No Way Out?

Australia's Overseas Travel Ban and 'Rights-Based' Interpretation


  • Bruce Chen Deakin University


Shortly after COVID-19 was recognised as a national threat to Australia, in late March 2020 the Commonwealth Government prohibited Australian citizens and permanent residents from travelling overseas, with severe criminal penalties for non-compliance.  The overseas travel ban, made under human biosecurity emergency powers under the Biosecurity Act 2015 (Cth), caused significant outrage.  Australia was seen as an outlier in its approach to interfering with the rights of citizens and permanent residents to exit the country.  The ban engaged a citizen’s fundamental common law right to depart from Australia, and a person’s human right to leave their own country.  This article analyses the relevance and limits of two statutory interpretation principles protective of those rights – the principle of legality and presumption of consistency with international law.  It examines the treatment of those principles in the Full Court of the Federal Court case of LibertyWorks Inc v Commonwealth of Australia [2021] FCAFC 90.  The article concludes that the Full Court’s decision was underdeveloped with respect to the principle of legality.  It draws further observations including on the willingness of courts to deploy ‘rights-based’ interpretive principles to broad statutory emergency powers.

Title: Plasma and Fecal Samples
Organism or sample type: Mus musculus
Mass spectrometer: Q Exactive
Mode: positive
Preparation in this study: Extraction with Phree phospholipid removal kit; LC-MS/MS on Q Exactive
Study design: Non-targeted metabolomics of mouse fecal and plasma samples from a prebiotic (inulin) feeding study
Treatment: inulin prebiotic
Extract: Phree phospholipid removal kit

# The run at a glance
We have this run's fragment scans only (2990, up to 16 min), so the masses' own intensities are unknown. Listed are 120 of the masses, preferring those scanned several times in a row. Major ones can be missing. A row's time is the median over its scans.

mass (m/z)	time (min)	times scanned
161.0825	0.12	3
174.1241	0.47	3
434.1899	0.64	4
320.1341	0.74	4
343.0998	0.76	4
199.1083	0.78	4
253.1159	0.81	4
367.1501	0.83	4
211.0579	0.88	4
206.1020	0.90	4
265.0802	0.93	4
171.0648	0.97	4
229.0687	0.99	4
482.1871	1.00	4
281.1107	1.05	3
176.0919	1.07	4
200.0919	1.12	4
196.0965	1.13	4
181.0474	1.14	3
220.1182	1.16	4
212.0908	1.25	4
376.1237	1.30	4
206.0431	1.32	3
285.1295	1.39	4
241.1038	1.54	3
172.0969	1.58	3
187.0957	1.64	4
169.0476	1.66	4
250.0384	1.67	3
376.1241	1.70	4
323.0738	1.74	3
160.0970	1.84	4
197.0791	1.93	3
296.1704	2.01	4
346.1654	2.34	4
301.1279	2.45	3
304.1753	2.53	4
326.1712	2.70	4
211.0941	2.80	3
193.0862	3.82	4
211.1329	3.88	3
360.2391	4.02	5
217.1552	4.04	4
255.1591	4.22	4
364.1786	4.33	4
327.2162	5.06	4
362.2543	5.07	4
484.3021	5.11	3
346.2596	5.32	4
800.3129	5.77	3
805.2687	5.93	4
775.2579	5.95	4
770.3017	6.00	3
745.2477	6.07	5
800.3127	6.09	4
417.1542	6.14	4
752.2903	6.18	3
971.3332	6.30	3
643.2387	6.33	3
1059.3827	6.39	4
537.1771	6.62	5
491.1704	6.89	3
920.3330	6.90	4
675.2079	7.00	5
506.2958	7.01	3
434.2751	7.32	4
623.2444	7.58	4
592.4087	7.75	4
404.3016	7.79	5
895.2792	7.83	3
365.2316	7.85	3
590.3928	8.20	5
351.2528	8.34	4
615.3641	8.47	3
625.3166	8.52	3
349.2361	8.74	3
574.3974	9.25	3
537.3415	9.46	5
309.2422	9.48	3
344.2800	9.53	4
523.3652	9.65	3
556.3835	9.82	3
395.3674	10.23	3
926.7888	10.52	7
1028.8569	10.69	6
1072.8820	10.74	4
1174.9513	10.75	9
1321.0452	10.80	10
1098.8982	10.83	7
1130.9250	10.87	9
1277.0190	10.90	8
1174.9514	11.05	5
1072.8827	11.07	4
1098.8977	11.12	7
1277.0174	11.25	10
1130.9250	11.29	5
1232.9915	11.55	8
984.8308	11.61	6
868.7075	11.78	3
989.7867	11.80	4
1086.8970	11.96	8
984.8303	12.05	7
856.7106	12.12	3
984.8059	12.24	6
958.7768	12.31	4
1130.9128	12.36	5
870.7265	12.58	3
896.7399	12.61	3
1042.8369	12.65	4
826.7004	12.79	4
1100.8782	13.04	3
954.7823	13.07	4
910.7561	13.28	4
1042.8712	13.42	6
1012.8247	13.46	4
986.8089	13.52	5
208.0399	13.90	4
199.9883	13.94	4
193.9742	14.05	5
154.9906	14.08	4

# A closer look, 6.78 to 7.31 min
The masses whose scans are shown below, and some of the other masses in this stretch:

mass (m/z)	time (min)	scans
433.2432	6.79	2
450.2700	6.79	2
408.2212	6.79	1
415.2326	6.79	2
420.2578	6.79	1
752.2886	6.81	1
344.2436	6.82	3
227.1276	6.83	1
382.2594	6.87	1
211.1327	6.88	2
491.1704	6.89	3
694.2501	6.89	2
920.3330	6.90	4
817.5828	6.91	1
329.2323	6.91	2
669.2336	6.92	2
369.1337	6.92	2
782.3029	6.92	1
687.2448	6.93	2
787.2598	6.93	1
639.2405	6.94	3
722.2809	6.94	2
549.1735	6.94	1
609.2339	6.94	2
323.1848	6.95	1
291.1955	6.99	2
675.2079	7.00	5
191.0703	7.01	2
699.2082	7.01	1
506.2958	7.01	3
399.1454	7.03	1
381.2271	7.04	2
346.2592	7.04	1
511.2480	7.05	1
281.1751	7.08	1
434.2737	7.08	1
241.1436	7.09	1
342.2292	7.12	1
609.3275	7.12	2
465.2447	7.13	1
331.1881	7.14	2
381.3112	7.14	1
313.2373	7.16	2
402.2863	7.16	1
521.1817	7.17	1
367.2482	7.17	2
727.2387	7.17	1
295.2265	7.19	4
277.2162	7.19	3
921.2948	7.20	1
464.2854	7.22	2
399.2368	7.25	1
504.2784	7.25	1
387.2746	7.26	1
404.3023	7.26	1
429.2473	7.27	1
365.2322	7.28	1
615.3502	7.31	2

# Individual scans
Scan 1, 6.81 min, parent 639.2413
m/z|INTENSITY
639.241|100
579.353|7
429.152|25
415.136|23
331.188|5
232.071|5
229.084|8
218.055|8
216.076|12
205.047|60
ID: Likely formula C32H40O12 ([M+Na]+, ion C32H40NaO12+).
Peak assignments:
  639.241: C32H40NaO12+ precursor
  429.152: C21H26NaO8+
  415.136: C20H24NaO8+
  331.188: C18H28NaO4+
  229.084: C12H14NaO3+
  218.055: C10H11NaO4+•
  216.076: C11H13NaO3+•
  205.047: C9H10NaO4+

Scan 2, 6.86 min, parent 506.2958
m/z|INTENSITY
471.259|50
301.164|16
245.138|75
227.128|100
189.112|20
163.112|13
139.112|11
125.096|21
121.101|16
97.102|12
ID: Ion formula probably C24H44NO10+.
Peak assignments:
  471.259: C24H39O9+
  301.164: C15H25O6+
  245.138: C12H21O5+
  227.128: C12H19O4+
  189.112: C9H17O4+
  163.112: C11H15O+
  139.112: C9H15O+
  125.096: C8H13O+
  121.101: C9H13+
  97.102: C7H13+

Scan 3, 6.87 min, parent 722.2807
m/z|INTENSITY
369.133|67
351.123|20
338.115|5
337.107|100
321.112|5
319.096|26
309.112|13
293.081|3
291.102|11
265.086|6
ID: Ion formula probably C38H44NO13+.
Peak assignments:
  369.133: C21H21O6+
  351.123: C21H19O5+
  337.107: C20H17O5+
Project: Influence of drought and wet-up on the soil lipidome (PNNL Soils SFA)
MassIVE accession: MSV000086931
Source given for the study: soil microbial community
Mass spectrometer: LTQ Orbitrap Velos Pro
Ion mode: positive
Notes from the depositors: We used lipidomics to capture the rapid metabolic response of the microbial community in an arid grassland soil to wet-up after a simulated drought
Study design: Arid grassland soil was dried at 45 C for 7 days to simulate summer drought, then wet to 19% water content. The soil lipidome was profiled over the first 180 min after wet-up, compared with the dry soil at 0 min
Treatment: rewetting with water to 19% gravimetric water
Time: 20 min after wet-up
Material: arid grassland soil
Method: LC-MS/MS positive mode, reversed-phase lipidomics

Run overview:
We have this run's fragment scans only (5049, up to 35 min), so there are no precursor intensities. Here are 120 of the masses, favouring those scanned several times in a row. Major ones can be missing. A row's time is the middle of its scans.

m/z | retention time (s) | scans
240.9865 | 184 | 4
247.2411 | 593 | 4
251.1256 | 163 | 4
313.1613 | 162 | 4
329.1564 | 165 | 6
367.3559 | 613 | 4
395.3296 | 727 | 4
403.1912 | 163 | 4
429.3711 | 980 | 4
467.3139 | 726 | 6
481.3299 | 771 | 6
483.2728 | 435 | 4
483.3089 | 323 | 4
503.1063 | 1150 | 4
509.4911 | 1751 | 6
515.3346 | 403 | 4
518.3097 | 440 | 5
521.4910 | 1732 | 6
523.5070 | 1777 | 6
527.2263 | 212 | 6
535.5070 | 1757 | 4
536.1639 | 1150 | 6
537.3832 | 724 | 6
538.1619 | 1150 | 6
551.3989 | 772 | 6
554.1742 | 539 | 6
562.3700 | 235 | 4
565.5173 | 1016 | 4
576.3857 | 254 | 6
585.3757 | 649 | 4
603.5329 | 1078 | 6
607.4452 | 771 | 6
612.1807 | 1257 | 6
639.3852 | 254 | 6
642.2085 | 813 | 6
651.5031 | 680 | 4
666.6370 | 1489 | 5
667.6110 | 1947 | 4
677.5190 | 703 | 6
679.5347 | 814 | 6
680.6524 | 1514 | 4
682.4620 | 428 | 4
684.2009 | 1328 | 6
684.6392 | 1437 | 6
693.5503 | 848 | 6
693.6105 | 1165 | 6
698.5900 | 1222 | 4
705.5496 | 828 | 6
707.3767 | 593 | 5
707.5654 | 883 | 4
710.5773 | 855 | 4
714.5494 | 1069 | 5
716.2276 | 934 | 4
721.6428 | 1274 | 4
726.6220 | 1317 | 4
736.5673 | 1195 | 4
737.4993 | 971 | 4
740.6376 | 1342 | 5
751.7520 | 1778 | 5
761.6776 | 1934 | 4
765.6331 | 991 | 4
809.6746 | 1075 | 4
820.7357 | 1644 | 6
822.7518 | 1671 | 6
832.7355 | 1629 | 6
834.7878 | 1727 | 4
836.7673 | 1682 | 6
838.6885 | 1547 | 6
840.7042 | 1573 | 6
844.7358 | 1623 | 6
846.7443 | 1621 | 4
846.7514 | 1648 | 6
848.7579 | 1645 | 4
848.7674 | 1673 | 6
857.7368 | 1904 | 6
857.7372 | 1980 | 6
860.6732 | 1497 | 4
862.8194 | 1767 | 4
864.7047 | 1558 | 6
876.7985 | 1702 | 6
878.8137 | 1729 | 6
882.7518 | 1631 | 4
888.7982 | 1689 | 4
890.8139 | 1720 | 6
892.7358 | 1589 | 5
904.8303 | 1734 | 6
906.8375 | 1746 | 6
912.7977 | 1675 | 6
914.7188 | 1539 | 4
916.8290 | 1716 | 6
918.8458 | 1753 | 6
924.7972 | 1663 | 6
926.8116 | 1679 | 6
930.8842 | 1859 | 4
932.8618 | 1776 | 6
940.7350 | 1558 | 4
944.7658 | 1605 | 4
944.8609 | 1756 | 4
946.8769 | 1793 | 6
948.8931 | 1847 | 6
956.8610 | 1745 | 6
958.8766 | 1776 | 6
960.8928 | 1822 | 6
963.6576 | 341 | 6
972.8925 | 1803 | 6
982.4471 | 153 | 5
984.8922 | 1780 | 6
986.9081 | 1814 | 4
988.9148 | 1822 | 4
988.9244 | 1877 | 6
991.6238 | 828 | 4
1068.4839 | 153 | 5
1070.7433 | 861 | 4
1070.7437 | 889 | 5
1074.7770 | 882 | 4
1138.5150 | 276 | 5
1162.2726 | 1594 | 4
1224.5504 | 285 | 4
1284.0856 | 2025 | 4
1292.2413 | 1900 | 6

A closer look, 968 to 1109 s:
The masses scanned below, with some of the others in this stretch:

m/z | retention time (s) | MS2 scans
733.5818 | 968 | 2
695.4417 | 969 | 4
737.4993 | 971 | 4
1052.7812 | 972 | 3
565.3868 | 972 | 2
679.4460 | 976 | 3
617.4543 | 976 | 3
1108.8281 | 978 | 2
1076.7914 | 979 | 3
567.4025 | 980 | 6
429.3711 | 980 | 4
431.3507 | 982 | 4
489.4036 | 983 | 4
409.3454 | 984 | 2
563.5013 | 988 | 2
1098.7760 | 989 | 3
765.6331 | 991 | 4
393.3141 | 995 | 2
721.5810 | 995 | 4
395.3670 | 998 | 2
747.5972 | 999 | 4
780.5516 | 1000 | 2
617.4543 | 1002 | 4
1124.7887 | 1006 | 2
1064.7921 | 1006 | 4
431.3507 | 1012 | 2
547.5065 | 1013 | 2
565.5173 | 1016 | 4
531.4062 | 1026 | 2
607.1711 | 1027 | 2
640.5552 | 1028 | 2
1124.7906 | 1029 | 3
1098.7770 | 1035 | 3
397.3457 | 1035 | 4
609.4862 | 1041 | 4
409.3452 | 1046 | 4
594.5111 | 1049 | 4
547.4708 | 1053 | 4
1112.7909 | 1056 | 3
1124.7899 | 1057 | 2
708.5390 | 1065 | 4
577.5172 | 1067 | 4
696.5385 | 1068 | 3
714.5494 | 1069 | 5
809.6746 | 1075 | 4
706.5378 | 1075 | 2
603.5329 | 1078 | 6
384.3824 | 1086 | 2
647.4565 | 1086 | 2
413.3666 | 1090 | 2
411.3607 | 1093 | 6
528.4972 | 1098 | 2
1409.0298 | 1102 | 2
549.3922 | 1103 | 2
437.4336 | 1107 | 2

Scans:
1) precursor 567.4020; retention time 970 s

Author Biography

Bruce Chen, Deakin University

Senior Lecturer, Deakin Law School; Alfred Deakin Postdoctoral Research Fellow.